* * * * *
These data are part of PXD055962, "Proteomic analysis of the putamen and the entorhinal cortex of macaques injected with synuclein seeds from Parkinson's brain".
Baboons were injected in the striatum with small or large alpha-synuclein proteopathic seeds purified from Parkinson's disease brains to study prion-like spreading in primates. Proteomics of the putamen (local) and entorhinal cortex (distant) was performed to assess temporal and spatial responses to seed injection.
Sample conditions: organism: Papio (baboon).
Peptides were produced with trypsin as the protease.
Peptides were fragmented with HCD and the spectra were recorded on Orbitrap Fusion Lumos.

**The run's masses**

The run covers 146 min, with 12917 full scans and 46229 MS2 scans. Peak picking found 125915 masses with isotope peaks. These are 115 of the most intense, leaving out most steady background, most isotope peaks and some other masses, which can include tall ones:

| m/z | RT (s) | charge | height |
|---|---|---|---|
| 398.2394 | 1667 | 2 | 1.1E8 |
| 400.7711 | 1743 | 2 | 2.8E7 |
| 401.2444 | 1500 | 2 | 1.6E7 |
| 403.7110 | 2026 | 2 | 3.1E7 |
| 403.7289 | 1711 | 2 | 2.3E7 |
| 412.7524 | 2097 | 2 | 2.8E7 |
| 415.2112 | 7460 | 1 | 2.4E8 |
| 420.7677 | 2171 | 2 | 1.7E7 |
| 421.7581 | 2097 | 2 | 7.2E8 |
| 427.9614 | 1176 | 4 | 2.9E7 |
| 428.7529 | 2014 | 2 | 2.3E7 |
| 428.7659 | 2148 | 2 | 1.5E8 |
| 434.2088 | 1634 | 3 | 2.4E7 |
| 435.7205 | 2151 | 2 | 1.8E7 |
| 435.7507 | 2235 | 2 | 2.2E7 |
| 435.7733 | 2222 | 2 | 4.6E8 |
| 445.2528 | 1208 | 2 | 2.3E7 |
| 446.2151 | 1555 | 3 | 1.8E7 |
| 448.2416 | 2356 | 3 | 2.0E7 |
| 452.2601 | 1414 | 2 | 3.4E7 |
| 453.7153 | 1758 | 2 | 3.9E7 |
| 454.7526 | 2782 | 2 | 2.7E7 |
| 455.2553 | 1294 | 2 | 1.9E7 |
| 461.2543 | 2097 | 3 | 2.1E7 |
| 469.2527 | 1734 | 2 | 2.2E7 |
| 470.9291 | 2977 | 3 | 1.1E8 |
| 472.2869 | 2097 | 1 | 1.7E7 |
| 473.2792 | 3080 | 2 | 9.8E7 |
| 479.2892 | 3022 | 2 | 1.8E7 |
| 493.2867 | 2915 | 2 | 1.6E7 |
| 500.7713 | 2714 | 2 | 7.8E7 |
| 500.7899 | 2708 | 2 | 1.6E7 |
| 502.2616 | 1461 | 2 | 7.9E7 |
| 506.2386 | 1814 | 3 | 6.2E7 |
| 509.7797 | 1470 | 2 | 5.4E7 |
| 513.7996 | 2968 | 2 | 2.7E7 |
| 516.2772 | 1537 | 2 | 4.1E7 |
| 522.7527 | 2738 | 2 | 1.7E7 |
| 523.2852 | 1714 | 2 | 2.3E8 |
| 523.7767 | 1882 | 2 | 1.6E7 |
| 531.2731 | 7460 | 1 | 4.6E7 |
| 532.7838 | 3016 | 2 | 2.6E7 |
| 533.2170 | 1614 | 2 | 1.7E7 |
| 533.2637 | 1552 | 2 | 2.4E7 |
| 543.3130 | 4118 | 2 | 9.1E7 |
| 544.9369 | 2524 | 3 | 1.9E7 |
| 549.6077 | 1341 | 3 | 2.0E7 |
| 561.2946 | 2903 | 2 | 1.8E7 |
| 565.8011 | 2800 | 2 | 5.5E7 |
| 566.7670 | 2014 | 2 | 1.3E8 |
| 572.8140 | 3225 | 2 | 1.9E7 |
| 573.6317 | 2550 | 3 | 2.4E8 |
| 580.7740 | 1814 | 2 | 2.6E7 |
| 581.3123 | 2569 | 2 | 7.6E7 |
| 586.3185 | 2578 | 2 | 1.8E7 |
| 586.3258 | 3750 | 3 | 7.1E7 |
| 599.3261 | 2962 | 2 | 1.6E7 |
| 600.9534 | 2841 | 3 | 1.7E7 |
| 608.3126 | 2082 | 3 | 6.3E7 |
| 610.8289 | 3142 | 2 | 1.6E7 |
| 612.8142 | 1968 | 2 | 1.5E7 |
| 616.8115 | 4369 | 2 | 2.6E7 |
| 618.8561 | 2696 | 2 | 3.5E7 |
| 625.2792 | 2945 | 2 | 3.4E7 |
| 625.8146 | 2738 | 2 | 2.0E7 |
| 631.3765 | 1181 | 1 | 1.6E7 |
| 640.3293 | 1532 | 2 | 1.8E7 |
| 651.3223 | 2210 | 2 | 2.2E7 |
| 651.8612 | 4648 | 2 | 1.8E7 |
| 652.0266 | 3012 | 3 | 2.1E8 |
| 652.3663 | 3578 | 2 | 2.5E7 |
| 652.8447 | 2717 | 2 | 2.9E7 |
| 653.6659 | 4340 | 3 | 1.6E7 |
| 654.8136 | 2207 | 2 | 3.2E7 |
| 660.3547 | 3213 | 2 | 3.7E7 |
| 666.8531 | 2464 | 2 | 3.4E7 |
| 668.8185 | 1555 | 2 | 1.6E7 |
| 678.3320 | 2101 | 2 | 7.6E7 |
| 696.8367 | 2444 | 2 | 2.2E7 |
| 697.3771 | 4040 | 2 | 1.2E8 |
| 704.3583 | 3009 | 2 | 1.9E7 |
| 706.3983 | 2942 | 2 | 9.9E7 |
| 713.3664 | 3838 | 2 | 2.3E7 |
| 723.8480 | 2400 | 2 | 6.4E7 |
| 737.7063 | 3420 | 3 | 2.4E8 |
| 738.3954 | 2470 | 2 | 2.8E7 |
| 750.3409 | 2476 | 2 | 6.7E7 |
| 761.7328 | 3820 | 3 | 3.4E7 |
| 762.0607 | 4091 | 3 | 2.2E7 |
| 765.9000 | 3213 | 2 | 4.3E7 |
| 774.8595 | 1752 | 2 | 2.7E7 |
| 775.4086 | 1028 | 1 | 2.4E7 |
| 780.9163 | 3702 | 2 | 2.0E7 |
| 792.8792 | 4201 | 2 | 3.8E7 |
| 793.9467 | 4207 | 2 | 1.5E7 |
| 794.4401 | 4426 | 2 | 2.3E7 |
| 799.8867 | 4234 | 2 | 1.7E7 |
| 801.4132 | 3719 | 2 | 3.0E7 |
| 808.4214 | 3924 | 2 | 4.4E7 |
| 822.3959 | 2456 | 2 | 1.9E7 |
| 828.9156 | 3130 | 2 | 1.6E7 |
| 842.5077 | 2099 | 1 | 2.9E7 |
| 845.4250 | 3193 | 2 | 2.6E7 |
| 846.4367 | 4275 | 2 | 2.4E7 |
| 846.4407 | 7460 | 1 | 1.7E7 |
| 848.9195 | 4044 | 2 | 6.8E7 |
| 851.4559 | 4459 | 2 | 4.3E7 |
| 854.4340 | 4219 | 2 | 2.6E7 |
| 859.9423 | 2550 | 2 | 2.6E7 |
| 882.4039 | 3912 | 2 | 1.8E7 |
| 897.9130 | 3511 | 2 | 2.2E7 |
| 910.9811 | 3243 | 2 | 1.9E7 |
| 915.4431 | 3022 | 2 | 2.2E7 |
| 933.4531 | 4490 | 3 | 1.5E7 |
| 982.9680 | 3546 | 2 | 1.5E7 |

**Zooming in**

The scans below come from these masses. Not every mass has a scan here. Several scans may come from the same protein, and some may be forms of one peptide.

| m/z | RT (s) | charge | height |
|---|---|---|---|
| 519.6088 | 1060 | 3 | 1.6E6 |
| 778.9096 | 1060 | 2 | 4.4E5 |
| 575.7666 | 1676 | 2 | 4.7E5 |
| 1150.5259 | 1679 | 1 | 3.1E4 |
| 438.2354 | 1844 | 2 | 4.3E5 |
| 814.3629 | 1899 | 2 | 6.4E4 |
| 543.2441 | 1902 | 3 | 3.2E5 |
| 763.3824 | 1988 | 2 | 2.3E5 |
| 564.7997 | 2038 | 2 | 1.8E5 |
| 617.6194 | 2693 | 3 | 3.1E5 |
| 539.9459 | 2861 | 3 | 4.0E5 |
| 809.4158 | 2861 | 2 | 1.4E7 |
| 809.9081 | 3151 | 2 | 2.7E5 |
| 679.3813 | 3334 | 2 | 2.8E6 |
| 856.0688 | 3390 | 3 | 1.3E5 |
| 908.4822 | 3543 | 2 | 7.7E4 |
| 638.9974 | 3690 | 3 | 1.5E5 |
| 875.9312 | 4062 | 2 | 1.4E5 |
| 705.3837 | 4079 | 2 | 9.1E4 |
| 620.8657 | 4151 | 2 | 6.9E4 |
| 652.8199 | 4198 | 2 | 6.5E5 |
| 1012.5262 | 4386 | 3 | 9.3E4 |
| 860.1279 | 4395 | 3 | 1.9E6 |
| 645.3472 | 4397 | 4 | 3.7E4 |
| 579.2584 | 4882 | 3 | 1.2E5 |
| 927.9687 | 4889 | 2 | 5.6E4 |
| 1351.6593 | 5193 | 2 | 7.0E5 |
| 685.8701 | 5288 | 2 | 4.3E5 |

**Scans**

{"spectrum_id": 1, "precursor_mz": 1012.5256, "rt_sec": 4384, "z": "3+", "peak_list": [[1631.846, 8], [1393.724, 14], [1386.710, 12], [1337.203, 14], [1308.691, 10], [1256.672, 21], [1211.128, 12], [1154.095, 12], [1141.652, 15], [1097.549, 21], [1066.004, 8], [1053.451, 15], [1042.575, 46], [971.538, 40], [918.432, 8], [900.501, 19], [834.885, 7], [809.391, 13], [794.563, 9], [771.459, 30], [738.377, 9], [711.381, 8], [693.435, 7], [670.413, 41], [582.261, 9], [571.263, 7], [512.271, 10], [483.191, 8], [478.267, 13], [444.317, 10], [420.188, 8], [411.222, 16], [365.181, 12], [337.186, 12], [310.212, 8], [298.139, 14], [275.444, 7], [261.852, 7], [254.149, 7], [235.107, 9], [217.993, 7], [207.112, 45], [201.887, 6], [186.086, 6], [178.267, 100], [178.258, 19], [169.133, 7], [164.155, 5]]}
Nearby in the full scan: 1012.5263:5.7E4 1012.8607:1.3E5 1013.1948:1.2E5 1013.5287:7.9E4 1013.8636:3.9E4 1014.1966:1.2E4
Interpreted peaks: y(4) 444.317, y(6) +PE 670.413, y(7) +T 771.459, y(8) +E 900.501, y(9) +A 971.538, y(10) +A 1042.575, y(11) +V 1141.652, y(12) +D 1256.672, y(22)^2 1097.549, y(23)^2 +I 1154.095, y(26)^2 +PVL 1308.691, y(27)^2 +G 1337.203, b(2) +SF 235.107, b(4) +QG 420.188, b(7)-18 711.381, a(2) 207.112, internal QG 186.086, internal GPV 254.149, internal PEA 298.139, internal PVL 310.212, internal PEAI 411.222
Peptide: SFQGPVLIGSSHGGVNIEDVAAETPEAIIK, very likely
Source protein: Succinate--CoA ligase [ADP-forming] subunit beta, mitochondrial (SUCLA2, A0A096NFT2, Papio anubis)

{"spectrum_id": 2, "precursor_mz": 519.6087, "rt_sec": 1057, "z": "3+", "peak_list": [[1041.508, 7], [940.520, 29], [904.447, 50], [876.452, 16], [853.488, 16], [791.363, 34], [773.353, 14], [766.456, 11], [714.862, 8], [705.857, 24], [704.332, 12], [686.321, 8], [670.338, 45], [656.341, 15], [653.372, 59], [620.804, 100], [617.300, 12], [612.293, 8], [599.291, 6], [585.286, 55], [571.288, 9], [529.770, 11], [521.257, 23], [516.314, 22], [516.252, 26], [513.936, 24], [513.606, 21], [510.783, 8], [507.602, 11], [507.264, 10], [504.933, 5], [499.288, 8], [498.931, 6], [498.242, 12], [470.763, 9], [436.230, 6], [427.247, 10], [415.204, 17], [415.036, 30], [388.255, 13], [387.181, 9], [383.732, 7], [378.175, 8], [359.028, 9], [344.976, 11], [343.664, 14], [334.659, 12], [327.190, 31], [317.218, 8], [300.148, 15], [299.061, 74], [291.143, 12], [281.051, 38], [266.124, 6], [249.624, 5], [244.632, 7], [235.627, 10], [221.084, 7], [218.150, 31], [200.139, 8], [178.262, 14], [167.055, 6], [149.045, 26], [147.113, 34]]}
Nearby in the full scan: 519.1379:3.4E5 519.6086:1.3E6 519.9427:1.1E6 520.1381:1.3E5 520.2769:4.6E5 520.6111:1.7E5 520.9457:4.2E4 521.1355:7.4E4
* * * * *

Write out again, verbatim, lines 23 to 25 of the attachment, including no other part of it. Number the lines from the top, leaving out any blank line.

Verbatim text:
| 435.7205 | 2151 | 2 | 1.8E7 |
| 435.7507 | 2235 | 2 | 2.2E7 |
| 435.7733 | 2222 | 2 | 4.6E8 |